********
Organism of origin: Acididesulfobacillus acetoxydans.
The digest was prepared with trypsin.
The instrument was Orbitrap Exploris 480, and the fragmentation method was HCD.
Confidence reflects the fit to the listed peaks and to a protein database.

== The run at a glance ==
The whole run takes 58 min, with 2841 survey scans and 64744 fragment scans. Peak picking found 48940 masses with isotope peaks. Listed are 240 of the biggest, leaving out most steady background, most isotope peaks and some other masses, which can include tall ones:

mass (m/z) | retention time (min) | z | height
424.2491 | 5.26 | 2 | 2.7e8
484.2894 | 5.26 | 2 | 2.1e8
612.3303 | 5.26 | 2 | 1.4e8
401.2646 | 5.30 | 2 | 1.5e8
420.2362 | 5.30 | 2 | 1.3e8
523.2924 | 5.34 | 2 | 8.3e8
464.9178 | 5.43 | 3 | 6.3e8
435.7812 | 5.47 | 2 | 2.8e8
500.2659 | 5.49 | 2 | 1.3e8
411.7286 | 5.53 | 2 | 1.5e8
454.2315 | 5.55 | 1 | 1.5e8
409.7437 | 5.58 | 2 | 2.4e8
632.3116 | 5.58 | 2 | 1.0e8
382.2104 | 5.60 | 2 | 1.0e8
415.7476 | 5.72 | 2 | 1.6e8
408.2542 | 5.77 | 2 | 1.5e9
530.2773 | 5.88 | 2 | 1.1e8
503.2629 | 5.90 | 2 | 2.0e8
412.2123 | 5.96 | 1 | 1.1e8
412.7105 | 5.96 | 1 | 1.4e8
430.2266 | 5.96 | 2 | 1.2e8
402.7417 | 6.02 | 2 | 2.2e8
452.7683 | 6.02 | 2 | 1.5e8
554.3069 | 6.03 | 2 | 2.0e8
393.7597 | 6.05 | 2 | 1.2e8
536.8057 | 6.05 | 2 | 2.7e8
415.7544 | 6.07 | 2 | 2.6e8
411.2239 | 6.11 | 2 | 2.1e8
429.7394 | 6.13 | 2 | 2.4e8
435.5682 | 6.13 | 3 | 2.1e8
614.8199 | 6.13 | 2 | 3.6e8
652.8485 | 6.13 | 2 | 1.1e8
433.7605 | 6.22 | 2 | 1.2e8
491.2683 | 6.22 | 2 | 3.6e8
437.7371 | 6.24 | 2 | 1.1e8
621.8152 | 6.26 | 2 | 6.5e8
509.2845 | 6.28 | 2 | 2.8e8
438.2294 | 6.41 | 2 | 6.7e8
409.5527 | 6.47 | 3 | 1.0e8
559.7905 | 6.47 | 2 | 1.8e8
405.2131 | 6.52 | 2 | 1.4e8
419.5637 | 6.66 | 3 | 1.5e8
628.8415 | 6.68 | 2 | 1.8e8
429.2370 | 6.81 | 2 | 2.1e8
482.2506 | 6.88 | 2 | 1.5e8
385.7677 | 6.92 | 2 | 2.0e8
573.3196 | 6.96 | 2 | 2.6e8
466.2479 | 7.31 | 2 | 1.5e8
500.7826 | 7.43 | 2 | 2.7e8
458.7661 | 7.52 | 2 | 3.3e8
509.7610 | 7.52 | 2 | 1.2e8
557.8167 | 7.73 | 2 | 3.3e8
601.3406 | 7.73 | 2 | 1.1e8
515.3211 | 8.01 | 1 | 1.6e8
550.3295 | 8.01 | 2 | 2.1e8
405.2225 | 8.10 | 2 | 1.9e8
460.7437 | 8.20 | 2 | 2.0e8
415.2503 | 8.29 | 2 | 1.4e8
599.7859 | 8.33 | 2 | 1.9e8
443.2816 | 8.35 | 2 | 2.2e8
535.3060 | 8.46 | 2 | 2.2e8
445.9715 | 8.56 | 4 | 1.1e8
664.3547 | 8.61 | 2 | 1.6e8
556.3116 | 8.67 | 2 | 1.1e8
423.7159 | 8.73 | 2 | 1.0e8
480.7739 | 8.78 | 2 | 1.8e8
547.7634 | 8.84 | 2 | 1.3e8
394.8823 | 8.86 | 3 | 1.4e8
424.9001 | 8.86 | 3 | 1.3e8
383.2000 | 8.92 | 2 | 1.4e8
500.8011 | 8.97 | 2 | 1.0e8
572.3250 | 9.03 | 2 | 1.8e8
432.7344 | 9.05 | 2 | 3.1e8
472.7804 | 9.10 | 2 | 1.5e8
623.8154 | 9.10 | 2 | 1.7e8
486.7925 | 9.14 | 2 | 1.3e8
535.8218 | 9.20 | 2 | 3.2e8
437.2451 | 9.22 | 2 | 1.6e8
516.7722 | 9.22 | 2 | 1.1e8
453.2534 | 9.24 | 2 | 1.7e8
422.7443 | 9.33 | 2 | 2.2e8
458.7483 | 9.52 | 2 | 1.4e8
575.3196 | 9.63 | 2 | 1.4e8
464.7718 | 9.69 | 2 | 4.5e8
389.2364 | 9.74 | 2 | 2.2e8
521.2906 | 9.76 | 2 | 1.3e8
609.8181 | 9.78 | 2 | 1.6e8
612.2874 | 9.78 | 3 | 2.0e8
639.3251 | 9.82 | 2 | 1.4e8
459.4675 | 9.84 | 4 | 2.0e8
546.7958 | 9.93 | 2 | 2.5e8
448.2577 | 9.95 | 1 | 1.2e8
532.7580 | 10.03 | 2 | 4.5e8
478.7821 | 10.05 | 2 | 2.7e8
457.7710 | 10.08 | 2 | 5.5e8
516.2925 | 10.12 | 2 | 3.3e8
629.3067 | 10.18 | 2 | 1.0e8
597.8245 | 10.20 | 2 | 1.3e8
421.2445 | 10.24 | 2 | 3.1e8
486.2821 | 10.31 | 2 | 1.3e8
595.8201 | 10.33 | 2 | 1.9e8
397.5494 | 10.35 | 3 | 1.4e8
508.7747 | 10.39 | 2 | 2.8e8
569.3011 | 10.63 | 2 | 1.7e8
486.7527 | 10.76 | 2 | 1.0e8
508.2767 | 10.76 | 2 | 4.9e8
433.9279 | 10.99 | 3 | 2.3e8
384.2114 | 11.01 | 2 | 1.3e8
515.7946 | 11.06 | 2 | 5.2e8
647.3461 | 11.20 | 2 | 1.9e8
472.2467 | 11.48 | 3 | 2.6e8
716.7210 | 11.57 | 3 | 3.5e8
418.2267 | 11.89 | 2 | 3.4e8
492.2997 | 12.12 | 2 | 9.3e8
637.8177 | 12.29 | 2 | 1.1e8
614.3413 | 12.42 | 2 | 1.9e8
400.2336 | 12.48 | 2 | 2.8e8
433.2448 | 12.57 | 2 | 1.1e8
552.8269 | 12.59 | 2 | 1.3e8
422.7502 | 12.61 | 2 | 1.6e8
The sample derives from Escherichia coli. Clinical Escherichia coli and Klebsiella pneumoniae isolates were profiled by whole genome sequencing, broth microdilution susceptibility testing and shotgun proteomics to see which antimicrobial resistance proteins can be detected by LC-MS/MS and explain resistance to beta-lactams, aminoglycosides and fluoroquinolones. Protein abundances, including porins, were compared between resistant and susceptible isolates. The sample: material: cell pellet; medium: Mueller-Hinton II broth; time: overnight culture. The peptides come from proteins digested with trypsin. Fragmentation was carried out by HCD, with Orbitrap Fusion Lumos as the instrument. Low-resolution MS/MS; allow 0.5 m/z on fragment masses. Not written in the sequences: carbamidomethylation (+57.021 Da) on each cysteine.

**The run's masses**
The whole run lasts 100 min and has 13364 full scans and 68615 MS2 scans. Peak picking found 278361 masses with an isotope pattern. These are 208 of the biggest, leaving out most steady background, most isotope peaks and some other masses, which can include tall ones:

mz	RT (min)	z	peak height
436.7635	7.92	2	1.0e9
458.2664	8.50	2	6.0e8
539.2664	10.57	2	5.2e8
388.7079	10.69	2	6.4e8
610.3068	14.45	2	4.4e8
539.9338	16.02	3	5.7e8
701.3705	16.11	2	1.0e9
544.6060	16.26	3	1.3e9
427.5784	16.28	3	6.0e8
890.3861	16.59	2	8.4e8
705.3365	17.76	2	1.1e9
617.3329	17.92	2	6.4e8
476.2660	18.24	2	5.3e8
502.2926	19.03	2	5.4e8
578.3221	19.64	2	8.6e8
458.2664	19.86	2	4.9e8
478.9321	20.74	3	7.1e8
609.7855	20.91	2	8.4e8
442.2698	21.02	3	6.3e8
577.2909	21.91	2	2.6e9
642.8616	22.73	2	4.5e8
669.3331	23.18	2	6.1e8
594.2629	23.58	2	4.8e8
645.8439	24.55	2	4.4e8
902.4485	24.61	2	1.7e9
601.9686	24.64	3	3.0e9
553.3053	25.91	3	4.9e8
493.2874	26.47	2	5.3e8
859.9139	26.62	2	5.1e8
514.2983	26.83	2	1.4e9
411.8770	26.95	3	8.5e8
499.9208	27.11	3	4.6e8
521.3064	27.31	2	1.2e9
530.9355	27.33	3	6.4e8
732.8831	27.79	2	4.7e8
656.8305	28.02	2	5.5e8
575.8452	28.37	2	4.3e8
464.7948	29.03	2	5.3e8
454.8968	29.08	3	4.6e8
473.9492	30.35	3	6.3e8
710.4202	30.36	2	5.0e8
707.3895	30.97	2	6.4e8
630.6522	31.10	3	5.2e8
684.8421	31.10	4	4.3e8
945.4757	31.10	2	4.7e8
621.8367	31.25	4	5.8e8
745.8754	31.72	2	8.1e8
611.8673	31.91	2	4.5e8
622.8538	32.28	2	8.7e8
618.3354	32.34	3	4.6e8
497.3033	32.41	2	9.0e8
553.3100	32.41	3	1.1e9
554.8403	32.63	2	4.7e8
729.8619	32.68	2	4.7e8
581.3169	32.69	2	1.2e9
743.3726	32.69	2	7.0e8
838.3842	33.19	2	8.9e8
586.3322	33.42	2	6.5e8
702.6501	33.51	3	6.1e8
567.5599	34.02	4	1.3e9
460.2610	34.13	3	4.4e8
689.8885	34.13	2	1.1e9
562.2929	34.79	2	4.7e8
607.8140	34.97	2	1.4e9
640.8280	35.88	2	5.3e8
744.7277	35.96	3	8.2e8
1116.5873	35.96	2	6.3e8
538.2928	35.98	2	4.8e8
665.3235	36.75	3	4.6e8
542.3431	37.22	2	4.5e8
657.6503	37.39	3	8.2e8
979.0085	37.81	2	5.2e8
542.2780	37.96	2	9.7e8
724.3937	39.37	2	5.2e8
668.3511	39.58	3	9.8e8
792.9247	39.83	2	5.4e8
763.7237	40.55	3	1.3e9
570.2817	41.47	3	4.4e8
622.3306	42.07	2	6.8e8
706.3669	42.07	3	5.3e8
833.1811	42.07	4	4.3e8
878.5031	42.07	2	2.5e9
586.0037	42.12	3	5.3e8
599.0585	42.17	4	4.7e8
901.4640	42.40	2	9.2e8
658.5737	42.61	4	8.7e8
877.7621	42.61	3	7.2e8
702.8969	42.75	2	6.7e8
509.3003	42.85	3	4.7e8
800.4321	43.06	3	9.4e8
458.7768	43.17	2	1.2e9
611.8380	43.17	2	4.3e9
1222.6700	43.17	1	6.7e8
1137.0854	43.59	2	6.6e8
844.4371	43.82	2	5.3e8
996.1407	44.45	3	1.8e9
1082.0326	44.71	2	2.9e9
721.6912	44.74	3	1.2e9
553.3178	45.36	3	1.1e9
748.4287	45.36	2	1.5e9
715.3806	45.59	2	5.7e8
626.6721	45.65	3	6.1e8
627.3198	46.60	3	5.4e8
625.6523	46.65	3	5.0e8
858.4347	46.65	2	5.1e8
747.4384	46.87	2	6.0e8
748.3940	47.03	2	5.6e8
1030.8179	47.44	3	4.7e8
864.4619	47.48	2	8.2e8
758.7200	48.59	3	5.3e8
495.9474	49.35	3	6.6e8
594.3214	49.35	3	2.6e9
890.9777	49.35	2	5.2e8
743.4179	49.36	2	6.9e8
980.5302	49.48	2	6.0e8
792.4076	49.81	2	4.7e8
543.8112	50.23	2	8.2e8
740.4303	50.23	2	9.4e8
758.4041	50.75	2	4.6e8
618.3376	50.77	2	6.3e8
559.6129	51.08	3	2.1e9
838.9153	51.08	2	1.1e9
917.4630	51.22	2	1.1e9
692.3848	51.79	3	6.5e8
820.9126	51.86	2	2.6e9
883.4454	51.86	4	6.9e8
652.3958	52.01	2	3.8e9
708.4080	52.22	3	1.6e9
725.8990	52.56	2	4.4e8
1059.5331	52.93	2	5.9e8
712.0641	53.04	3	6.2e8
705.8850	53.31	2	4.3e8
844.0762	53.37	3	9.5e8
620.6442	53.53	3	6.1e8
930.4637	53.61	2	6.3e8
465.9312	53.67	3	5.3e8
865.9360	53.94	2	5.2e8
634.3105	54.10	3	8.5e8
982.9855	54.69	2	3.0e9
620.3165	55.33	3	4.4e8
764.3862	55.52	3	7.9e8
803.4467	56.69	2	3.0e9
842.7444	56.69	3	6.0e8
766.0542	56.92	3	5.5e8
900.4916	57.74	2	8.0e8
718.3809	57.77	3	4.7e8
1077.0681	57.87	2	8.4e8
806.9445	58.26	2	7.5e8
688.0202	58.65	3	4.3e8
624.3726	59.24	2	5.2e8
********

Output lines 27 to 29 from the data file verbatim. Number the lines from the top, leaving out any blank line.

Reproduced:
412.7105 | 5.96 | 1 | 1.4e8
430.2266 | 5.96 | 2 | 1.2e8
402.7417 | 6.02 | 2 | 2.2e8